In 2004, Binko Chiong-Bisbee, a pragmatist, and her husband John Bisbee, an architect, first gazed upon these 3,000 square feet of store on Jackson Street with divergent reactions: Chiong-Bisbee saw the undertaking required while her husband envisioned the potential. But both knew they could help keep a Japantown landmark alive yet very much a part of Chinatown–International District’s evolution.
The couple opened Kobo at Higo—an art gallery and shop offshoot of Kobo on Capitol Hill—half a year later inside the two-story Jackson Building, which has been owned by the Murakami family since 1932. The Bisbees worked with third-generation landlord Paul Murakami to adapt the longtime home of his family’s Higo Variety Store, keeping cabinets, cases, even cash registers from this bygone hub where Japanese families once found news and home essentials. “We wanted to preserve all the things the Murakami family used to run that business,” says Chiong-Bisbee. “We wanted to live with that history.”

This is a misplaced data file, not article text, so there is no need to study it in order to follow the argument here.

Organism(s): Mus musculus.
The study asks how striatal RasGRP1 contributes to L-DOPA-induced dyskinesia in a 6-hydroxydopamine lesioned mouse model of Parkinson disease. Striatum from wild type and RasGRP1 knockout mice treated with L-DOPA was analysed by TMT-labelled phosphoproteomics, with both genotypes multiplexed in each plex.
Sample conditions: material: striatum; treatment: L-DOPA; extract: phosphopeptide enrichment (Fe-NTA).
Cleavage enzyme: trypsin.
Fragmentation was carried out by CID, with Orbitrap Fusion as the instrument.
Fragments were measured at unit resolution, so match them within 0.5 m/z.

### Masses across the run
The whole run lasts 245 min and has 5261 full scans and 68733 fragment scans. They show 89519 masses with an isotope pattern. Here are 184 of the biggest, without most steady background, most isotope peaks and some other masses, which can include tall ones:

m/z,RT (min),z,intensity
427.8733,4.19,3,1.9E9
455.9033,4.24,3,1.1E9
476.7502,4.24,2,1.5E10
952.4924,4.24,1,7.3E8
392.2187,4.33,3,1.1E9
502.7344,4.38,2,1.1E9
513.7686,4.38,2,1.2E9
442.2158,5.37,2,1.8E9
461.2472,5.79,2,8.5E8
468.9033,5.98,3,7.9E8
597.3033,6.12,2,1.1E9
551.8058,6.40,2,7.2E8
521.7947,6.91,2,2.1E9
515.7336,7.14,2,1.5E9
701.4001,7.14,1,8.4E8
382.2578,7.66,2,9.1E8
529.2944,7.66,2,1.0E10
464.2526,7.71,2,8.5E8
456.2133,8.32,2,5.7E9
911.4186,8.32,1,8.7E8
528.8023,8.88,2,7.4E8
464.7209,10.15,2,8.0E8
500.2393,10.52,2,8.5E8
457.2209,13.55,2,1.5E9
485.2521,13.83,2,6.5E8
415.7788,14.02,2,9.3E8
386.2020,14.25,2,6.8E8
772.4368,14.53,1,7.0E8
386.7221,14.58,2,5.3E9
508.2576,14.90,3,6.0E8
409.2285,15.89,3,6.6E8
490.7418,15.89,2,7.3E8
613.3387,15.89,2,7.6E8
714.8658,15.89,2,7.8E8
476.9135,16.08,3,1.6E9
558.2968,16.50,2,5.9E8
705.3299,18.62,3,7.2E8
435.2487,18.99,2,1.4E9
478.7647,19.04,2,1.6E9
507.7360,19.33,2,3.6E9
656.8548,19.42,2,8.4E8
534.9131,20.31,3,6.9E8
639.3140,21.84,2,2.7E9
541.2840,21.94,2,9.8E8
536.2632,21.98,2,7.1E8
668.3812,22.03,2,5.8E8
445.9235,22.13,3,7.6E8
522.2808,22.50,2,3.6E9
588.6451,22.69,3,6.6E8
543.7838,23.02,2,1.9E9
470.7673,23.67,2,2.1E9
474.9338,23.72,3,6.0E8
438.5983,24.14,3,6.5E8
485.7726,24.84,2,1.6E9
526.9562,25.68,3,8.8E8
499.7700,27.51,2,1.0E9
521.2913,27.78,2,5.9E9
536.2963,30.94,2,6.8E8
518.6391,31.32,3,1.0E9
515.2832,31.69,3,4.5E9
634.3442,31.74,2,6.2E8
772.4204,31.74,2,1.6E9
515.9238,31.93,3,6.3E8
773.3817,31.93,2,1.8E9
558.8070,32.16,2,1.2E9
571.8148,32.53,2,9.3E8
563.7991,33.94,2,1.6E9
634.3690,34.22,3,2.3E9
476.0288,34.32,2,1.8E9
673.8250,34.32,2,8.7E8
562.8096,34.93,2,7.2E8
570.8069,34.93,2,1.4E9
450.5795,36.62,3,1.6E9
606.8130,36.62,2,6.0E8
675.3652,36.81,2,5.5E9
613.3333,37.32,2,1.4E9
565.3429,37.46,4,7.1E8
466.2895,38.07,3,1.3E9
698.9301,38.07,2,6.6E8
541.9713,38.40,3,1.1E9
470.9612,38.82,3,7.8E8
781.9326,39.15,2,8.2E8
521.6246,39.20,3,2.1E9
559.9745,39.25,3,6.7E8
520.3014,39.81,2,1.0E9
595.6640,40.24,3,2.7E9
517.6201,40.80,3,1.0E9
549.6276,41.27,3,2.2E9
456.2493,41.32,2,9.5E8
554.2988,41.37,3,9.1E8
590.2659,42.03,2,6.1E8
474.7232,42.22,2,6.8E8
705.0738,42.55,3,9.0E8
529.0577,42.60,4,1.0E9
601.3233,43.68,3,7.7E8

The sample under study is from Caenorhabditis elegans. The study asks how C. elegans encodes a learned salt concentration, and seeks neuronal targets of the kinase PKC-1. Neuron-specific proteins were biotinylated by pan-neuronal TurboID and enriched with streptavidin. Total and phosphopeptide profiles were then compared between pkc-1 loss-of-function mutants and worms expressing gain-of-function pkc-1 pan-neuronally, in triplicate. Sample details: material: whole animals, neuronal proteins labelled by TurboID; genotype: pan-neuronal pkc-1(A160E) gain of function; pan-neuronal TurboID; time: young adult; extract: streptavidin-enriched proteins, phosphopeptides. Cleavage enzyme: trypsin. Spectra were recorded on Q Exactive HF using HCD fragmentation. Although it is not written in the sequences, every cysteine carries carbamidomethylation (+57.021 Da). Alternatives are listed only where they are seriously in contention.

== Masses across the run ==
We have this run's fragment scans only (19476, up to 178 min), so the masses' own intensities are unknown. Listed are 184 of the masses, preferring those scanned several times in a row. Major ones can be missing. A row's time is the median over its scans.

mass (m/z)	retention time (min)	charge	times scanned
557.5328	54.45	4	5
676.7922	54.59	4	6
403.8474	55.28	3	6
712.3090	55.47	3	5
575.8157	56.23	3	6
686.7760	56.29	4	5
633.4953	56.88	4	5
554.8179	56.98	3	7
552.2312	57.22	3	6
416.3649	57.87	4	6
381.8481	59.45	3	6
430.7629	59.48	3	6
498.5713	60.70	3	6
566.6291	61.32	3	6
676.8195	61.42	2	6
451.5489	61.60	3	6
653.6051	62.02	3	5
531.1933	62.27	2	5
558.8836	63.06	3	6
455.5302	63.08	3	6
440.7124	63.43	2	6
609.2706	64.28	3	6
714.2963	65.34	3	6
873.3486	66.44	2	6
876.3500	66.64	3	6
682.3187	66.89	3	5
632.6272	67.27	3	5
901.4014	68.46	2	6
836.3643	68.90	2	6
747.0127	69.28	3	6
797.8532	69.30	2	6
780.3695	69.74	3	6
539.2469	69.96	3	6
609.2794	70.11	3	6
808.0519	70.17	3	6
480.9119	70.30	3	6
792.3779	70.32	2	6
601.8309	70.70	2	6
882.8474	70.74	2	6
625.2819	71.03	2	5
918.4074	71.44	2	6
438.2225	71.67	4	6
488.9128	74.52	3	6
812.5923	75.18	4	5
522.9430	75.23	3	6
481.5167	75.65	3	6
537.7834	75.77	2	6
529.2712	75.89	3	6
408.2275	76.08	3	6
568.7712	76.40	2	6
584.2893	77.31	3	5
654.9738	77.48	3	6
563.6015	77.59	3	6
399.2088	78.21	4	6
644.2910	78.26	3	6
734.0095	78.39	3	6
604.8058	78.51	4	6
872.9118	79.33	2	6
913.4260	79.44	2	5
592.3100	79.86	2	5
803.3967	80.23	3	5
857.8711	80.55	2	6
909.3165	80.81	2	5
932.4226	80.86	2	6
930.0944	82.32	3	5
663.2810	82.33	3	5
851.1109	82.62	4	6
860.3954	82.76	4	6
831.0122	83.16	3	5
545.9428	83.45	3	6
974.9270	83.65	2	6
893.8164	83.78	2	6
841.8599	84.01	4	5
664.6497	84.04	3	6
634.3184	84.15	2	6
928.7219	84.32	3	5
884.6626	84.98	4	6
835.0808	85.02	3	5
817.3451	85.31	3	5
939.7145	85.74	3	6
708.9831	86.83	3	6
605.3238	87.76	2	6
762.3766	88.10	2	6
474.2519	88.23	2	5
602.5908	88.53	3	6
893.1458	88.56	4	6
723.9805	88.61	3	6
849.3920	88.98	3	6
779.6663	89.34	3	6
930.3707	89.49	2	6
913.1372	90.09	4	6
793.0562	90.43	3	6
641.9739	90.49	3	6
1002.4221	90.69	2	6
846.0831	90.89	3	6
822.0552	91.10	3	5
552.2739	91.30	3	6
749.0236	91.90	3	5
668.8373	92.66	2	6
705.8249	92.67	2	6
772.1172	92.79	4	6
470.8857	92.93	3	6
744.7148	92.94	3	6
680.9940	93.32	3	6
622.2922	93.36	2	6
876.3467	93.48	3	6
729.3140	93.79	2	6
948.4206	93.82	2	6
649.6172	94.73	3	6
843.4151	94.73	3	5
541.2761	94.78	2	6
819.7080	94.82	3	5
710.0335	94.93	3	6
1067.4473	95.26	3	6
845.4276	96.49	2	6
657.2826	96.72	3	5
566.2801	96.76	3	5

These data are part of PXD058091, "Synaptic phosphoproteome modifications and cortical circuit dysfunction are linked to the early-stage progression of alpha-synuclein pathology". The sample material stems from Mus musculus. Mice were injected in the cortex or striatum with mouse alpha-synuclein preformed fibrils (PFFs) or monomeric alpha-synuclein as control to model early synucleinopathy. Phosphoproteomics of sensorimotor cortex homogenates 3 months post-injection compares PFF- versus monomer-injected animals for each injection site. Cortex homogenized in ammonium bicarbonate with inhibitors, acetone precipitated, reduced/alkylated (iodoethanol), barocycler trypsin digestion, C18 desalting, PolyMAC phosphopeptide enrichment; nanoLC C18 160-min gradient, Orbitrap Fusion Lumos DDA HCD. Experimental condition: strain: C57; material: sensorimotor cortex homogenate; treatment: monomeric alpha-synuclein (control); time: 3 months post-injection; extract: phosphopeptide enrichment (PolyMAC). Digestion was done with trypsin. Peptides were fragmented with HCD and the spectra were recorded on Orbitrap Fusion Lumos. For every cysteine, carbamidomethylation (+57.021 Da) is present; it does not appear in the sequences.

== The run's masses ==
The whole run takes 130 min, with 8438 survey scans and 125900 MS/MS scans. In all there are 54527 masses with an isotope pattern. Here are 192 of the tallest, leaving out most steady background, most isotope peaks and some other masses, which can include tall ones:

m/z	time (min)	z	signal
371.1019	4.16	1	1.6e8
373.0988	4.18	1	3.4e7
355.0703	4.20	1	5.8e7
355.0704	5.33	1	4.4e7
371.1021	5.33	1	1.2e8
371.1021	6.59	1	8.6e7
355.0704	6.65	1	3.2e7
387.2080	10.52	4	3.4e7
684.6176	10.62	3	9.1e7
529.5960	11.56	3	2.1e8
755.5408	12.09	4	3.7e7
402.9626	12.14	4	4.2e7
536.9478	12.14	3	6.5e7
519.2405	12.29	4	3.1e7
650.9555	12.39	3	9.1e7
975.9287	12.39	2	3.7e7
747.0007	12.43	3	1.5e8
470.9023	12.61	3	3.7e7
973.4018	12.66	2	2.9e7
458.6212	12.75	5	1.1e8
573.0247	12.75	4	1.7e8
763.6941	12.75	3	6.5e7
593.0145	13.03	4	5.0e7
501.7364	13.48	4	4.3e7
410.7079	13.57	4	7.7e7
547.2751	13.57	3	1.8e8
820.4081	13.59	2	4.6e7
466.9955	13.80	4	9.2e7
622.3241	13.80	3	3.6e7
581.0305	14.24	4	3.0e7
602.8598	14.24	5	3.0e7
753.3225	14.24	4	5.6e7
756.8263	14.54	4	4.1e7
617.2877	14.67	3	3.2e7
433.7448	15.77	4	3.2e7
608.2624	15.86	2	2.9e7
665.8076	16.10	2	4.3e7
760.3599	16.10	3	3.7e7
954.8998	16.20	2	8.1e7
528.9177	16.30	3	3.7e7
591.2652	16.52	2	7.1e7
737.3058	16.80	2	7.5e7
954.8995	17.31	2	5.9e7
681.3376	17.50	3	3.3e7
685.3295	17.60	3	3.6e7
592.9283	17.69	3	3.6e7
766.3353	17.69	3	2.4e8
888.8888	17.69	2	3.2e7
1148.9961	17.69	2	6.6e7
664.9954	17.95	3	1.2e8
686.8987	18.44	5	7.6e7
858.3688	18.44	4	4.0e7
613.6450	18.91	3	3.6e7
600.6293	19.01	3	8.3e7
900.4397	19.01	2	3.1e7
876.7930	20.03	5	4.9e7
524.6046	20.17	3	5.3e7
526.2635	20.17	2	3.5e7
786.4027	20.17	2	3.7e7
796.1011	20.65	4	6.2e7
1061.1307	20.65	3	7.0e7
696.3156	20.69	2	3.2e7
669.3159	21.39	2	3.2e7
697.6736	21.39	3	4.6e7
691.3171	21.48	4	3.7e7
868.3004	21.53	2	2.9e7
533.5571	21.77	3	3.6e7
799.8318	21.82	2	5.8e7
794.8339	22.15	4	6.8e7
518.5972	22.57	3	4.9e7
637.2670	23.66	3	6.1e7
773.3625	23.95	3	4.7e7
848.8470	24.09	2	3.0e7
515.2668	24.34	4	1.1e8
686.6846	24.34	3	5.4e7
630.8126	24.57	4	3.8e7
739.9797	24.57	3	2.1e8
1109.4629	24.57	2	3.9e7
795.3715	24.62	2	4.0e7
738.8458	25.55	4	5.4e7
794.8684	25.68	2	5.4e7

Seattle’s Nihonmachi, or Japantown—defined by the trapezoidal boundary of Yesler, Fourth Avenue South, Jackson, and I-5—was established around 1891. It’s the oldest, intact Japanese American neighborhood in the U.S. But its historic renown is perhaps obscured by its diminished size. At its peak, Japantown was a lively area of 8,500 tight-knit residents until the exclusion order forced the community into internment camps during World War II. It never quite rebounded from this dark chapter.
Nevertheless, Japantown endures with born-again landmarks like Kobo at Higo. Mostly, though, the small yet vibrant community is proof that preserving history is just as much about engaging in the present.